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Home Land

Home Land

4.8 8
by Sam Lipsyte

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What if somebody finally wrote to his high school alumni bulletin and told...the truth! Here is an update from hell, and the most brilliant work to date, by the novelist whom Jeffrey Eugenides calls "original, devious, and very funny" and of whose first novel Chuck Palahniuk wrote, "I laughed out loud---and I never laugh out loud."

The Eastern Valley High School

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Home Land: A Novel 4.8 out of 5 based on 0 ratings. 6 reviews.
Anonymous More than 1 year ago
Thi is an interview place? Interesting.
Anonymous More than 1 year ago
Guest More than 1 year ago
uniquely written with a distinct, hilarious voice. Everyone that i've recommended this book to as sought me out to thank me
Guest More than 1 year ago
I purchased this book after it recieved a great review from Esquire magazine. Read it front to cover on a round trip flight. Thought the book was outstanding. Highly recommended.
Guest More than 1 year ago
This may be as funny and biting a book as an American writer has ever written, but it's also tender, sweet, and deeply strange. If in thirty years Sam Lipsyte isn't generally recognized as king of all American literature there's something wrong with us.
Guest More than 1 year ago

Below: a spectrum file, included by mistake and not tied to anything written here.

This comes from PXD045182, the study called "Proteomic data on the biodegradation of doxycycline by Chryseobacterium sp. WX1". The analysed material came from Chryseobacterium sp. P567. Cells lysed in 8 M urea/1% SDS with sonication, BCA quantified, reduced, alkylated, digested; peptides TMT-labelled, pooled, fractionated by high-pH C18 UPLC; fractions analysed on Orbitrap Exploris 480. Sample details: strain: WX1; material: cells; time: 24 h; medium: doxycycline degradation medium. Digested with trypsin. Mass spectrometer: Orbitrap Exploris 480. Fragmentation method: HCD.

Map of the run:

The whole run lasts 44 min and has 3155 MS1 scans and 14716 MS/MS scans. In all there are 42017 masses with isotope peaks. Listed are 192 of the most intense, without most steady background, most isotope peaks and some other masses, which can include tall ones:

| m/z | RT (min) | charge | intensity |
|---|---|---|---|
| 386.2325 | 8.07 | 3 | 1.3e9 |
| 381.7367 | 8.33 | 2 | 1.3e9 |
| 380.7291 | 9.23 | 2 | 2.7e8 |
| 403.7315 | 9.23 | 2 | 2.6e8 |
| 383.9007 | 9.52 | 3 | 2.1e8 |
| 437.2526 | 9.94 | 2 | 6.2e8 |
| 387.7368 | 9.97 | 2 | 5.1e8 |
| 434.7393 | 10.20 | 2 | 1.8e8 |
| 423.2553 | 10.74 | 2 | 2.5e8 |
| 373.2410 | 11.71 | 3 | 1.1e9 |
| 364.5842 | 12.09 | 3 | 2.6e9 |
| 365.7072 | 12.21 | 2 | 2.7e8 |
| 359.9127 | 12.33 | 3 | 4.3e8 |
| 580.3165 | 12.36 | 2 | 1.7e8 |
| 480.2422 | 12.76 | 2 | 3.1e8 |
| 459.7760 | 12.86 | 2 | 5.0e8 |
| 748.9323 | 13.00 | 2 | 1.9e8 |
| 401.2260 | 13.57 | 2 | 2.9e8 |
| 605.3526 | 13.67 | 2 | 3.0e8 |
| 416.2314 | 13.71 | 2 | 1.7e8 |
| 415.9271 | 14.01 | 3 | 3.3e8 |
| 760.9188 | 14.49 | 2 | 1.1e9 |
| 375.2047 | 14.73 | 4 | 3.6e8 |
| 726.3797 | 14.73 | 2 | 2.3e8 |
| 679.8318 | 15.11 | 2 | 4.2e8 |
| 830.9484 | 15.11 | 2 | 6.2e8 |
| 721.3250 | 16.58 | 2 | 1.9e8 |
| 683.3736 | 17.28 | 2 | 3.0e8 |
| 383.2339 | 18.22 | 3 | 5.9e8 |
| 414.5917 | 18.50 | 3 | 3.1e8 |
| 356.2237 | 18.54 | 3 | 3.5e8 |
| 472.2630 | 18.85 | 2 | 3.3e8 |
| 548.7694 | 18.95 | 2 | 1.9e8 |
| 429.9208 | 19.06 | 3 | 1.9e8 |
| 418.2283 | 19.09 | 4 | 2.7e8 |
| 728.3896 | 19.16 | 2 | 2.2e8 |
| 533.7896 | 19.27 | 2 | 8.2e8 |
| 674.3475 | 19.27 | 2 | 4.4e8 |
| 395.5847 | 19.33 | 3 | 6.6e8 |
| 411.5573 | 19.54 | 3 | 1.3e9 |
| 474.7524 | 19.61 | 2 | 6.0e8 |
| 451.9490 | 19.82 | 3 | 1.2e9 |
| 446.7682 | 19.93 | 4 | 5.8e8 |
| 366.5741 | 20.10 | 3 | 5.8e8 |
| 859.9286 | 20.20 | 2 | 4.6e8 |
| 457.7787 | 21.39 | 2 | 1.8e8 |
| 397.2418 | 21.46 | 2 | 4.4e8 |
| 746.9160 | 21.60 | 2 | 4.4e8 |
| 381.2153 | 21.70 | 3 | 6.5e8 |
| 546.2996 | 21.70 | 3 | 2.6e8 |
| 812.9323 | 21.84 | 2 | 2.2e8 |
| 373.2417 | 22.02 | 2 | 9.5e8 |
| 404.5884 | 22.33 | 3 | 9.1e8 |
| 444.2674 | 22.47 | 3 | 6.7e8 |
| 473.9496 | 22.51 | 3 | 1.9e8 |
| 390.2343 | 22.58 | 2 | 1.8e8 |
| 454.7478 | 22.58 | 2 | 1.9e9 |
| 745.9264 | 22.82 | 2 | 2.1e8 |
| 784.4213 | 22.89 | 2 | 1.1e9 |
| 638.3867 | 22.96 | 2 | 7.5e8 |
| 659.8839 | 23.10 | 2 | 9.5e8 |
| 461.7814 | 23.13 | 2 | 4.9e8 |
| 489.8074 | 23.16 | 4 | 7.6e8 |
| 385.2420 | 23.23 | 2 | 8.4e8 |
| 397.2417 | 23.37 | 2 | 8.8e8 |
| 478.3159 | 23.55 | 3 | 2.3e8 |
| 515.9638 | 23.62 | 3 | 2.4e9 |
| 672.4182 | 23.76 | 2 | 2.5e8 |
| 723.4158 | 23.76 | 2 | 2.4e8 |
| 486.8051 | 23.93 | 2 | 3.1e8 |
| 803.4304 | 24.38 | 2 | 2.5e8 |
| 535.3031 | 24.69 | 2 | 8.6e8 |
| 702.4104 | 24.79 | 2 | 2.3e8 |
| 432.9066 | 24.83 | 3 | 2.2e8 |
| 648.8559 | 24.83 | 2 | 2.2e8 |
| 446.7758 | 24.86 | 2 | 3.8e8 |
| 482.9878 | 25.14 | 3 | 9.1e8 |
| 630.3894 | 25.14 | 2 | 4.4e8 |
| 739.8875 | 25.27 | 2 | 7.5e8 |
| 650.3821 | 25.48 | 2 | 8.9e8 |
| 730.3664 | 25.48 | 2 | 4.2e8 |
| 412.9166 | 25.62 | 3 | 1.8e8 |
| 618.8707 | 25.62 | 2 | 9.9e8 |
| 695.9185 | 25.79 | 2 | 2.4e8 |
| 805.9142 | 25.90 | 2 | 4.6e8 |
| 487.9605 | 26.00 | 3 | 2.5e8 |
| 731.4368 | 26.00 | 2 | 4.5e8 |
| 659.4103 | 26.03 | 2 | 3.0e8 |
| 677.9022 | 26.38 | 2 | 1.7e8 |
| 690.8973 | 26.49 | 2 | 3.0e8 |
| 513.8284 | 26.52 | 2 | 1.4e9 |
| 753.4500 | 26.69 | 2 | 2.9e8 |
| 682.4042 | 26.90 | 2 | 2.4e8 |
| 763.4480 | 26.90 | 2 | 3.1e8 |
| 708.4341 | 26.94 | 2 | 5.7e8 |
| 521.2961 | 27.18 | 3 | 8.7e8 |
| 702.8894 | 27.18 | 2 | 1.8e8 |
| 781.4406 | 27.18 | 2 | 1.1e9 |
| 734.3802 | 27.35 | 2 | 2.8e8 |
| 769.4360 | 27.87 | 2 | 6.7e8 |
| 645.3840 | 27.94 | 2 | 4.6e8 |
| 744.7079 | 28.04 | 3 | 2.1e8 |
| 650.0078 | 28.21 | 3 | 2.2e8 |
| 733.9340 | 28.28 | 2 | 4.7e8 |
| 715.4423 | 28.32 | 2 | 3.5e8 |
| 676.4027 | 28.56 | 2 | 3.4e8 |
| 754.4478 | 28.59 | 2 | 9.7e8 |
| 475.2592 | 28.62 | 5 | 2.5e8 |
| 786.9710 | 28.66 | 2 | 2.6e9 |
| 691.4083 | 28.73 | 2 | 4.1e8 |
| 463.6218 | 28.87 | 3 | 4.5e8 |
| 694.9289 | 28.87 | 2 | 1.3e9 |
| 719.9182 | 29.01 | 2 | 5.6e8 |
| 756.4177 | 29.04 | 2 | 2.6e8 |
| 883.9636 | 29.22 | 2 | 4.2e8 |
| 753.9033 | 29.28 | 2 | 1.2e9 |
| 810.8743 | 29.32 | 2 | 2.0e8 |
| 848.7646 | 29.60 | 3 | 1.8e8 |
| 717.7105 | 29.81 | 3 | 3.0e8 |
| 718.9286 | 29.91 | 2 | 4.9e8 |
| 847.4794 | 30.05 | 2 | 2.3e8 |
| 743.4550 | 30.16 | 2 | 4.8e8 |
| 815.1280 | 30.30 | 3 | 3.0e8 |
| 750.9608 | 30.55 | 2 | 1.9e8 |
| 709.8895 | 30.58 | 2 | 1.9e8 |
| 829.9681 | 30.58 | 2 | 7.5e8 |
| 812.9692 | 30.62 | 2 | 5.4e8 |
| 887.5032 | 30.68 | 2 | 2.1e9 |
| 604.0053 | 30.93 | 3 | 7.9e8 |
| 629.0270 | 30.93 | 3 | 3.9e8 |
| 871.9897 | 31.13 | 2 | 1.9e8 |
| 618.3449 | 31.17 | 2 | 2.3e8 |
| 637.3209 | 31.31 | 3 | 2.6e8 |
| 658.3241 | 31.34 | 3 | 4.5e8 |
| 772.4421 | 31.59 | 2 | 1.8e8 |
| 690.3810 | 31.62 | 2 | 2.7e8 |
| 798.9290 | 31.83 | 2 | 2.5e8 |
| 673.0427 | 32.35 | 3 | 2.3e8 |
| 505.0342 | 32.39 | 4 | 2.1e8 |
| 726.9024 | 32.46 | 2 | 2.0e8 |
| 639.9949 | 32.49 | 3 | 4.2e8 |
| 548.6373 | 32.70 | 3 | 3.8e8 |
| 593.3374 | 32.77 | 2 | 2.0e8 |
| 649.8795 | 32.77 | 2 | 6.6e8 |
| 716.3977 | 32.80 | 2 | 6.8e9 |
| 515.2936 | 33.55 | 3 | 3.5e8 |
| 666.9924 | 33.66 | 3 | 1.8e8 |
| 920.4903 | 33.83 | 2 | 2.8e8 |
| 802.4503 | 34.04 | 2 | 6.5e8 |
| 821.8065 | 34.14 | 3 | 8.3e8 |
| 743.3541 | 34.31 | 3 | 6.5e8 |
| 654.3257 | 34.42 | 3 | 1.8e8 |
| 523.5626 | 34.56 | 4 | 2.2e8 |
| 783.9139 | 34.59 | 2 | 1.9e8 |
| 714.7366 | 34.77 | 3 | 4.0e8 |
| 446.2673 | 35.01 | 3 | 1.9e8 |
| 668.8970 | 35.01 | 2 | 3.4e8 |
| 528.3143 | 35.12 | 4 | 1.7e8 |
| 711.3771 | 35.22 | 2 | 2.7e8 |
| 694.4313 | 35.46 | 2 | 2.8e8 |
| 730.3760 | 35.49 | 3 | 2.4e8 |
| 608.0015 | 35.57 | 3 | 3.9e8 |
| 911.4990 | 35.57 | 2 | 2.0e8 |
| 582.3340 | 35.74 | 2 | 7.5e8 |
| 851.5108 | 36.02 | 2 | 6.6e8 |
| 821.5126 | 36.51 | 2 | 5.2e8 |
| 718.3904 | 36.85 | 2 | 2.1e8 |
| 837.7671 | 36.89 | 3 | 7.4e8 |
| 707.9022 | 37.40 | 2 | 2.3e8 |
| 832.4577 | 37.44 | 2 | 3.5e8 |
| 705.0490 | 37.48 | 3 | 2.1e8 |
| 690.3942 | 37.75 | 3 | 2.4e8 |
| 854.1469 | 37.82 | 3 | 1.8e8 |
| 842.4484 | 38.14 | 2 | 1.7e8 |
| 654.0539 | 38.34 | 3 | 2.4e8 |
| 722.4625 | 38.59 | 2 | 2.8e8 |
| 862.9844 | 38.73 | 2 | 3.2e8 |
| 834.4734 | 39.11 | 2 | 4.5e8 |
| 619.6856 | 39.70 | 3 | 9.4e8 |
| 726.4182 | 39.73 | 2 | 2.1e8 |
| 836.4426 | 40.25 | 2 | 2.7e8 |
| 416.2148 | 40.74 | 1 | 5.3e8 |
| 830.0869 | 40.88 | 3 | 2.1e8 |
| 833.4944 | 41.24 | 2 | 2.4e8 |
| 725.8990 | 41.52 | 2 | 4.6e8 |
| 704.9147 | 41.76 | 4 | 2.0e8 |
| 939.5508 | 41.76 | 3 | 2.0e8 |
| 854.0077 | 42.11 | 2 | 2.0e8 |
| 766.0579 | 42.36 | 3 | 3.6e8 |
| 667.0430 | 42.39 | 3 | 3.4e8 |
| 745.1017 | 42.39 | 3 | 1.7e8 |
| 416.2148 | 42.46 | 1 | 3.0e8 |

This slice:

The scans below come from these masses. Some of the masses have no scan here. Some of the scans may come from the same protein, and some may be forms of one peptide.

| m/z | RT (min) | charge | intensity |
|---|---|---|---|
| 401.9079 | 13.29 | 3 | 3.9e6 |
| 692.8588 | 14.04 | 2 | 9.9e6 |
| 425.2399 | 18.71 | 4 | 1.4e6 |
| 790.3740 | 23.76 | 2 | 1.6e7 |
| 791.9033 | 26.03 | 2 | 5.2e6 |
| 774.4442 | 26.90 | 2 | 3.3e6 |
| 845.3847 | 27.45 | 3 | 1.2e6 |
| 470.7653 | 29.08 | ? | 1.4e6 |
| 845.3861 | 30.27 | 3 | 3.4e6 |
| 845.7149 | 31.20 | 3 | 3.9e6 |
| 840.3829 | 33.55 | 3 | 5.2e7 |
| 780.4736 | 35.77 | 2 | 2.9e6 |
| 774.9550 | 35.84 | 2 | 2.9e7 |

More marijuana moonbeams from reefer-brained Lipsyte (The Subject Steve, 2001, etc.). While not quite as densely smacked as William S. Burroughs's druggy vaudeville Naked Lunch, this doesn't fall all that short. Many who enter will soon find themselves tripping over phrases and sentences so dishearteningly opaque that deconstructing the narrator's glancing shots at originality will become too tiring to bear. The story, as it plods by, tells of small-town New Jerseyite Lewis Miner while he considers what really happened to his fellow alums from Eastern Valley High School, as opposed to what the Catamount Notes alumni journal claims. Going by Lewis, they're all losers, even those who've gone on to professional accomplishment or millions. Lewis himself is the biggest loser of all: he hasn't a sober cell in his body and admits to masturbating obsessively. The novel works toward the 'Togethering,' a kind of alumni dance that becomes a marathon of loudmouthing, capped by a dreadful speech Lewis addresses to the assembled. Excerpt: 'I should go back to school and learn the brain. I know, I couldn't even get through Mrs. Strobe's Bio II, but still, I bet they have new machines now, stud-finders for the walls of that gooey maze. As a brain man I'd ride from town to town, bury all the bad stuff . . . .' Spacey chuckles.